Strikes over pay bring London’s transport network to a standstill


Transport for London (TFL) said all London Underground and Overground rail lines were suspended or partially suspended and dozens of bus routes in the west of the city were disrupted.

Tens of thousands of workers walked out of the UK’s national rail network on Thursday and will do so again on Saturday.

Commuters across the country have already been disrupted by rail strikes this year organized by unions to demand pay and conditions for their members that better reflect the rising cost of living caused by fuel price-driven inflation.

Data showed inflation was 10.1% in July, the highest since February 1982, as rising energy costs as a result of Russia’s invasion of Ukraine hit consumers directly through their household bills and indirectly through rising food prices.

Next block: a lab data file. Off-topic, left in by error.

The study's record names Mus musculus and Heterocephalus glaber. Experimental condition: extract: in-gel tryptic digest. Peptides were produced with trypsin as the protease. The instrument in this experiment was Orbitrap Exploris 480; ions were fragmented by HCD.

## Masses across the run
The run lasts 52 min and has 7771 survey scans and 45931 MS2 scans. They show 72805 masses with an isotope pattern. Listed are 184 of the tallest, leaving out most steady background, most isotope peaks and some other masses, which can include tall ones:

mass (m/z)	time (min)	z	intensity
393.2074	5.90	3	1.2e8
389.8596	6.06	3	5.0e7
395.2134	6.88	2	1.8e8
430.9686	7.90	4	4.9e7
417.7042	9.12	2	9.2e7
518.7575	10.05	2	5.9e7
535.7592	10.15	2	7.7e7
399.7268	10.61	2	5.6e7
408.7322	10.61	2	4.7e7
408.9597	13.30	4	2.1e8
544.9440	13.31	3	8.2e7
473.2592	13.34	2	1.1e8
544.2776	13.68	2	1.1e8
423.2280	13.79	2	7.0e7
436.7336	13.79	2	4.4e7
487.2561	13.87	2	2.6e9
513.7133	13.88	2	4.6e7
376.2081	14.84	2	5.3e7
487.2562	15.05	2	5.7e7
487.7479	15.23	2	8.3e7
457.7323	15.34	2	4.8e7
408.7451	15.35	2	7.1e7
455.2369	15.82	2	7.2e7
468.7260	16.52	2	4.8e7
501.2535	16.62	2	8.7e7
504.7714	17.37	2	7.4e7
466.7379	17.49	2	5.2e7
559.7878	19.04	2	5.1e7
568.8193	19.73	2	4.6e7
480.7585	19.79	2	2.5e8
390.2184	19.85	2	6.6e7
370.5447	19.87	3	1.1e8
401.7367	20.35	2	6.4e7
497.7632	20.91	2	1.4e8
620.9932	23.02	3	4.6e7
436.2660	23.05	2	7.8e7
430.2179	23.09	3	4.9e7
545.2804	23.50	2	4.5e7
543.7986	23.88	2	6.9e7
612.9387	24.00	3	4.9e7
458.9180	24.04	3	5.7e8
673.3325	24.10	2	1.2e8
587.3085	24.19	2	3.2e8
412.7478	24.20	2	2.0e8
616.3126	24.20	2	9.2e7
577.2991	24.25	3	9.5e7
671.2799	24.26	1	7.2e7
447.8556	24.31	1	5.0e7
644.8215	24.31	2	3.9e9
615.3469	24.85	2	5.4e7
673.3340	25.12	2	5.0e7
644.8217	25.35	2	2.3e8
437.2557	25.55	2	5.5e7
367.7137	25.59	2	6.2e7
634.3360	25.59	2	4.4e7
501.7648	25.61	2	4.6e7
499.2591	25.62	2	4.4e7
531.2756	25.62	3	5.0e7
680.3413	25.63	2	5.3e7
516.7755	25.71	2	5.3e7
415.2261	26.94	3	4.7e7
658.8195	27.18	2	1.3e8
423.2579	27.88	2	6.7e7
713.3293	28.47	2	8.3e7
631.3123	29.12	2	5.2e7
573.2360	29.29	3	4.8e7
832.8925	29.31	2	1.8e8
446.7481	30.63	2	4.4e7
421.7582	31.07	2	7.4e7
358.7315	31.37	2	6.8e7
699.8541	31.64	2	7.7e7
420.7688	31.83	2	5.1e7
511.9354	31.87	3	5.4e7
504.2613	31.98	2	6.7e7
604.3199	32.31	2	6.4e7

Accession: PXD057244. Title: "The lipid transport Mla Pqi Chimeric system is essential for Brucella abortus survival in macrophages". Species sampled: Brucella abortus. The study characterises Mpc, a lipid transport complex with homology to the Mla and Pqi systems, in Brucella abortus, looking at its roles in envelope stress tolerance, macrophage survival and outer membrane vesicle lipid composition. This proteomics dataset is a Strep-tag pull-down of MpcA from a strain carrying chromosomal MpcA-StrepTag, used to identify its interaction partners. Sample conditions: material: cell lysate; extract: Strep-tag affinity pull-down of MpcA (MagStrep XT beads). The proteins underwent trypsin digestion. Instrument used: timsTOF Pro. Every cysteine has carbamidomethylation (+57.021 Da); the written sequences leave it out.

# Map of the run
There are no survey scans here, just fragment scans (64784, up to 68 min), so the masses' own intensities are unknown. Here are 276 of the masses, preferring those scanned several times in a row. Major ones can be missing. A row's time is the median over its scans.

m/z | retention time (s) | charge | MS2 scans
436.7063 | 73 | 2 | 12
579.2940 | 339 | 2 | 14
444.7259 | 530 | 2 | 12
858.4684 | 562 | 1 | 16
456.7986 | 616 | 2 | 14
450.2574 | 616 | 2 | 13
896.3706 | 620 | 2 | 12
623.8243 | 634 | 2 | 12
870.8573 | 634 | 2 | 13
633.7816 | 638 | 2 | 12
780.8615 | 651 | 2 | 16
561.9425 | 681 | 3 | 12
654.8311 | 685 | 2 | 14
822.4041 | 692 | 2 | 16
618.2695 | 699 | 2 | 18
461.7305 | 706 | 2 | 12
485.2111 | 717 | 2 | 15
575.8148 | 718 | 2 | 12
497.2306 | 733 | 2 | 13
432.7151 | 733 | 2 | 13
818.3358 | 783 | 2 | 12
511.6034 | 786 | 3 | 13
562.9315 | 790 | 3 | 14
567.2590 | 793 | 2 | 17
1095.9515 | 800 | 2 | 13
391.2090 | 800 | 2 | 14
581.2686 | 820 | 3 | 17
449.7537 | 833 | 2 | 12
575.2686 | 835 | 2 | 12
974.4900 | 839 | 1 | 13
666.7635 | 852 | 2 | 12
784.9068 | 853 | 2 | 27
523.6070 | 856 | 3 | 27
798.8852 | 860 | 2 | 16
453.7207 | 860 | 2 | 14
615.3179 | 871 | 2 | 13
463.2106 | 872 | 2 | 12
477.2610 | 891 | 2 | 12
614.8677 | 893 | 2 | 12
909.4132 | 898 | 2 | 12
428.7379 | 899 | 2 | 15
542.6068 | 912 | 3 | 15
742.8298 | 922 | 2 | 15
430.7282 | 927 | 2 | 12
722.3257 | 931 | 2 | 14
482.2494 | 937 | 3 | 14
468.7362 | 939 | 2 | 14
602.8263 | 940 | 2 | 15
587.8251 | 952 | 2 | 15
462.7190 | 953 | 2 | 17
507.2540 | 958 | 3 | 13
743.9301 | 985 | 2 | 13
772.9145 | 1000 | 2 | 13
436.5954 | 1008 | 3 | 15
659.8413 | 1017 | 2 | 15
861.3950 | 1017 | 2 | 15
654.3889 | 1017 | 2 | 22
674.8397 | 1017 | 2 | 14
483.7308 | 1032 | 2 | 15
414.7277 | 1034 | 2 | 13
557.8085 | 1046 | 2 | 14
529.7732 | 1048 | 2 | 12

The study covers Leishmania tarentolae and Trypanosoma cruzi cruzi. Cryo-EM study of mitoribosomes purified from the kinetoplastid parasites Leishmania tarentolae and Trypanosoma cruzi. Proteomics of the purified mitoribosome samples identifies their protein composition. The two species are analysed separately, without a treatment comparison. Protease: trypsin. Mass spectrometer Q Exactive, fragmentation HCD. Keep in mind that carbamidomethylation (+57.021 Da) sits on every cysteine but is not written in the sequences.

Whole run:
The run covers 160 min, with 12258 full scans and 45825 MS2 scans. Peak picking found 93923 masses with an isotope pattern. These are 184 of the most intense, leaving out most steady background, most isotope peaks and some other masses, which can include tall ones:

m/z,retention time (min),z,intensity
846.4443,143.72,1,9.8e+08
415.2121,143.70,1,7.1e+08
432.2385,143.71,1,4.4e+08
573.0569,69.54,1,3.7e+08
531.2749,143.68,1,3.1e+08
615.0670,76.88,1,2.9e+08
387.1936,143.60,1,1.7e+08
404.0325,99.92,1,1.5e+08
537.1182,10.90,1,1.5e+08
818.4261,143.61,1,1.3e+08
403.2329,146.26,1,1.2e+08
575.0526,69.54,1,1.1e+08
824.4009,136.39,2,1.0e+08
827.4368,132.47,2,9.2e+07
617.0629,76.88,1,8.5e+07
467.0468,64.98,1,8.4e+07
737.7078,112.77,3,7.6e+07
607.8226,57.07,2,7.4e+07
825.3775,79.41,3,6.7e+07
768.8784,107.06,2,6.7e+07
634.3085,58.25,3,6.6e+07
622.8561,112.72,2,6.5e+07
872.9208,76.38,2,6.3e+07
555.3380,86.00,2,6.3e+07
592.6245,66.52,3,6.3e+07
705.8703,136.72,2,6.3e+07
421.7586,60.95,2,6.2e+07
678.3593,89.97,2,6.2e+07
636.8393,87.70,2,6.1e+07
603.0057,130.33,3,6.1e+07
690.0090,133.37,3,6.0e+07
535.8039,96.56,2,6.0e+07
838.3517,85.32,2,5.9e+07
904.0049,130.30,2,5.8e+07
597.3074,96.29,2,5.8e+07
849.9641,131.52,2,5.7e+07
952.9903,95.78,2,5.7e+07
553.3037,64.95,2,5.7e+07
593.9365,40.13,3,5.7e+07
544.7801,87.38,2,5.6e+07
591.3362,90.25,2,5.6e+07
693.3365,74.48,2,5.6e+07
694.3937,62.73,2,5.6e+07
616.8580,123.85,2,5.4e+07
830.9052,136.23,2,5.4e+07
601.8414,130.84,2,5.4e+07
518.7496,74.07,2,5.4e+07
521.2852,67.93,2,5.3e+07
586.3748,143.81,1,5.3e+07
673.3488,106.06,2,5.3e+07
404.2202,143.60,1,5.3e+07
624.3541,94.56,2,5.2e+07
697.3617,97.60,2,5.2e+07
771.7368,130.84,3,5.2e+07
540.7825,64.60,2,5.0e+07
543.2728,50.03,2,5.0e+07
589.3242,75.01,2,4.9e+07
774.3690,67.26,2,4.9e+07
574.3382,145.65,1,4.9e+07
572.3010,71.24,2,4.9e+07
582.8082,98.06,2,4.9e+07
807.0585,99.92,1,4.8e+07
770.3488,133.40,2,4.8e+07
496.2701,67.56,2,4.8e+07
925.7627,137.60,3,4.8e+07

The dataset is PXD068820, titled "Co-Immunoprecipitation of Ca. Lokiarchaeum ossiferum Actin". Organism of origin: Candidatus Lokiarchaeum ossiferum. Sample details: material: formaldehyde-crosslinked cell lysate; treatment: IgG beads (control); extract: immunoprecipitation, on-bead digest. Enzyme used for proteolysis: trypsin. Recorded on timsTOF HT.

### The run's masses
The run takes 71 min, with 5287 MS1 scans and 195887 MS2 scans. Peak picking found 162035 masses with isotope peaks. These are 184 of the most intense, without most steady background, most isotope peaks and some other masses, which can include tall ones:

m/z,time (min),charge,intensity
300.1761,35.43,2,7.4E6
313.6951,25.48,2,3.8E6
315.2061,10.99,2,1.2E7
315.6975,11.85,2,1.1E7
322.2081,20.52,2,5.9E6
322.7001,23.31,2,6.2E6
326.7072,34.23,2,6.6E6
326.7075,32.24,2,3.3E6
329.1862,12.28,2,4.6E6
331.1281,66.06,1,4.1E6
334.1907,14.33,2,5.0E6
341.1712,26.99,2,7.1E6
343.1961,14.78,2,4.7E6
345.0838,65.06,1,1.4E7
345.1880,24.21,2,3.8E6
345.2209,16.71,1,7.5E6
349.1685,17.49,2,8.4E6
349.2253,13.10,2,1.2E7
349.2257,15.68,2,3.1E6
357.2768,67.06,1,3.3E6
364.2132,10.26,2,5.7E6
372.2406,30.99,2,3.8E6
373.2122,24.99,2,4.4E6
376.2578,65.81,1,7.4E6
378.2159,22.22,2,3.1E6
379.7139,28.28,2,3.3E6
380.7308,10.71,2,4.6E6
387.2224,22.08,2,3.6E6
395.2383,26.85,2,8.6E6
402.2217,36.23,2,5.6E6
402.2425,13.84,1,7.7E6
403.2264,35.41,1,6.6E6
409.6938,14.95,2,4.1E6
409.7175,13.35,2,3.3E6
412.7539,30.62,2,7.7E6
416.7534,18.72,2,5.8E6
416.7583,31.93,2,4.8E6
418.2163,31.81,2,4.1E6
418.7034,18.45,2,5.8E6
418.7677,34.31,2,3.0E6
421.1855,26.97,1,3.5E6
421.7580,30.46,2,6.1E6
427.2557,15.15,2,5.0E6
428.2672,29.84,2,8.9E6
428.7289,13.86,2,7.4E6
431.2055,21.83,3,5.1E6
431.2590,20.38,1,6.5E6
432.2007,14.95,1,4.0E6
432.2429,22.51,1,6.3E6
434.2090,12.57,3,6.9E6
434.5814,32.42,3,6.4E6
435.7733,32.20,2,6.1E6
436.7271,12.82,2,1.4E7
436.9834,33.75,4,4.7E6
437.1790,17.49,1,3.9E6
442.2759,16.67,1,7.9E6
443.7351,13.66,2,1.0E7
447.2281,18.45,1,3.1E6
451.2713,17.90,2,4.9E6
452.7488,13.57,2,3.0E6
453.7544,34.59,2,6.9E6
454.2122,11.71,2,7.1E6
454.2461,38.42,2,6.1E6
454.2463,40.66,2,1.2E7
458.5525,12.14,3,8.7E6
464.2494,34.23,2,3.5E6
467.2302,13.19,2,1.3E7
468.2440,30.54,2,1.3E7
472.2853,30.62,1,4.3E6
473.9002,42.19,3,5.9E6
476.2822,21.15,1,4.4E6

That has led to a crisis between firms that say rising costs and falling demand limit their room for negotiation, unions that say their workers can’t afford to live, and the government, which worries that big wage increases could fuel inflation.

“We don’t want to be in the vicious circle of the 1970s, where you have wages going up, inflation going up and so on. You never get out of it,” Transport Secretary Grant Shapps told the BBC.

The RMT said the underground strike was in response to a lack of promises about jobs and pensions from TfL. In a letter to the shops, the union accused them of waging an ideological war against rail workers.

TfL itself has been in protracted talks with the government since the end of an emergency state funding deal, made necessary in part by the post-pandemic slump in passengers.

Workers in other British industries are planning future strikes or heading for industrial action. These include port workers, lawyers, teachers, nurses, firefighters and waste collection, airport and postal workers.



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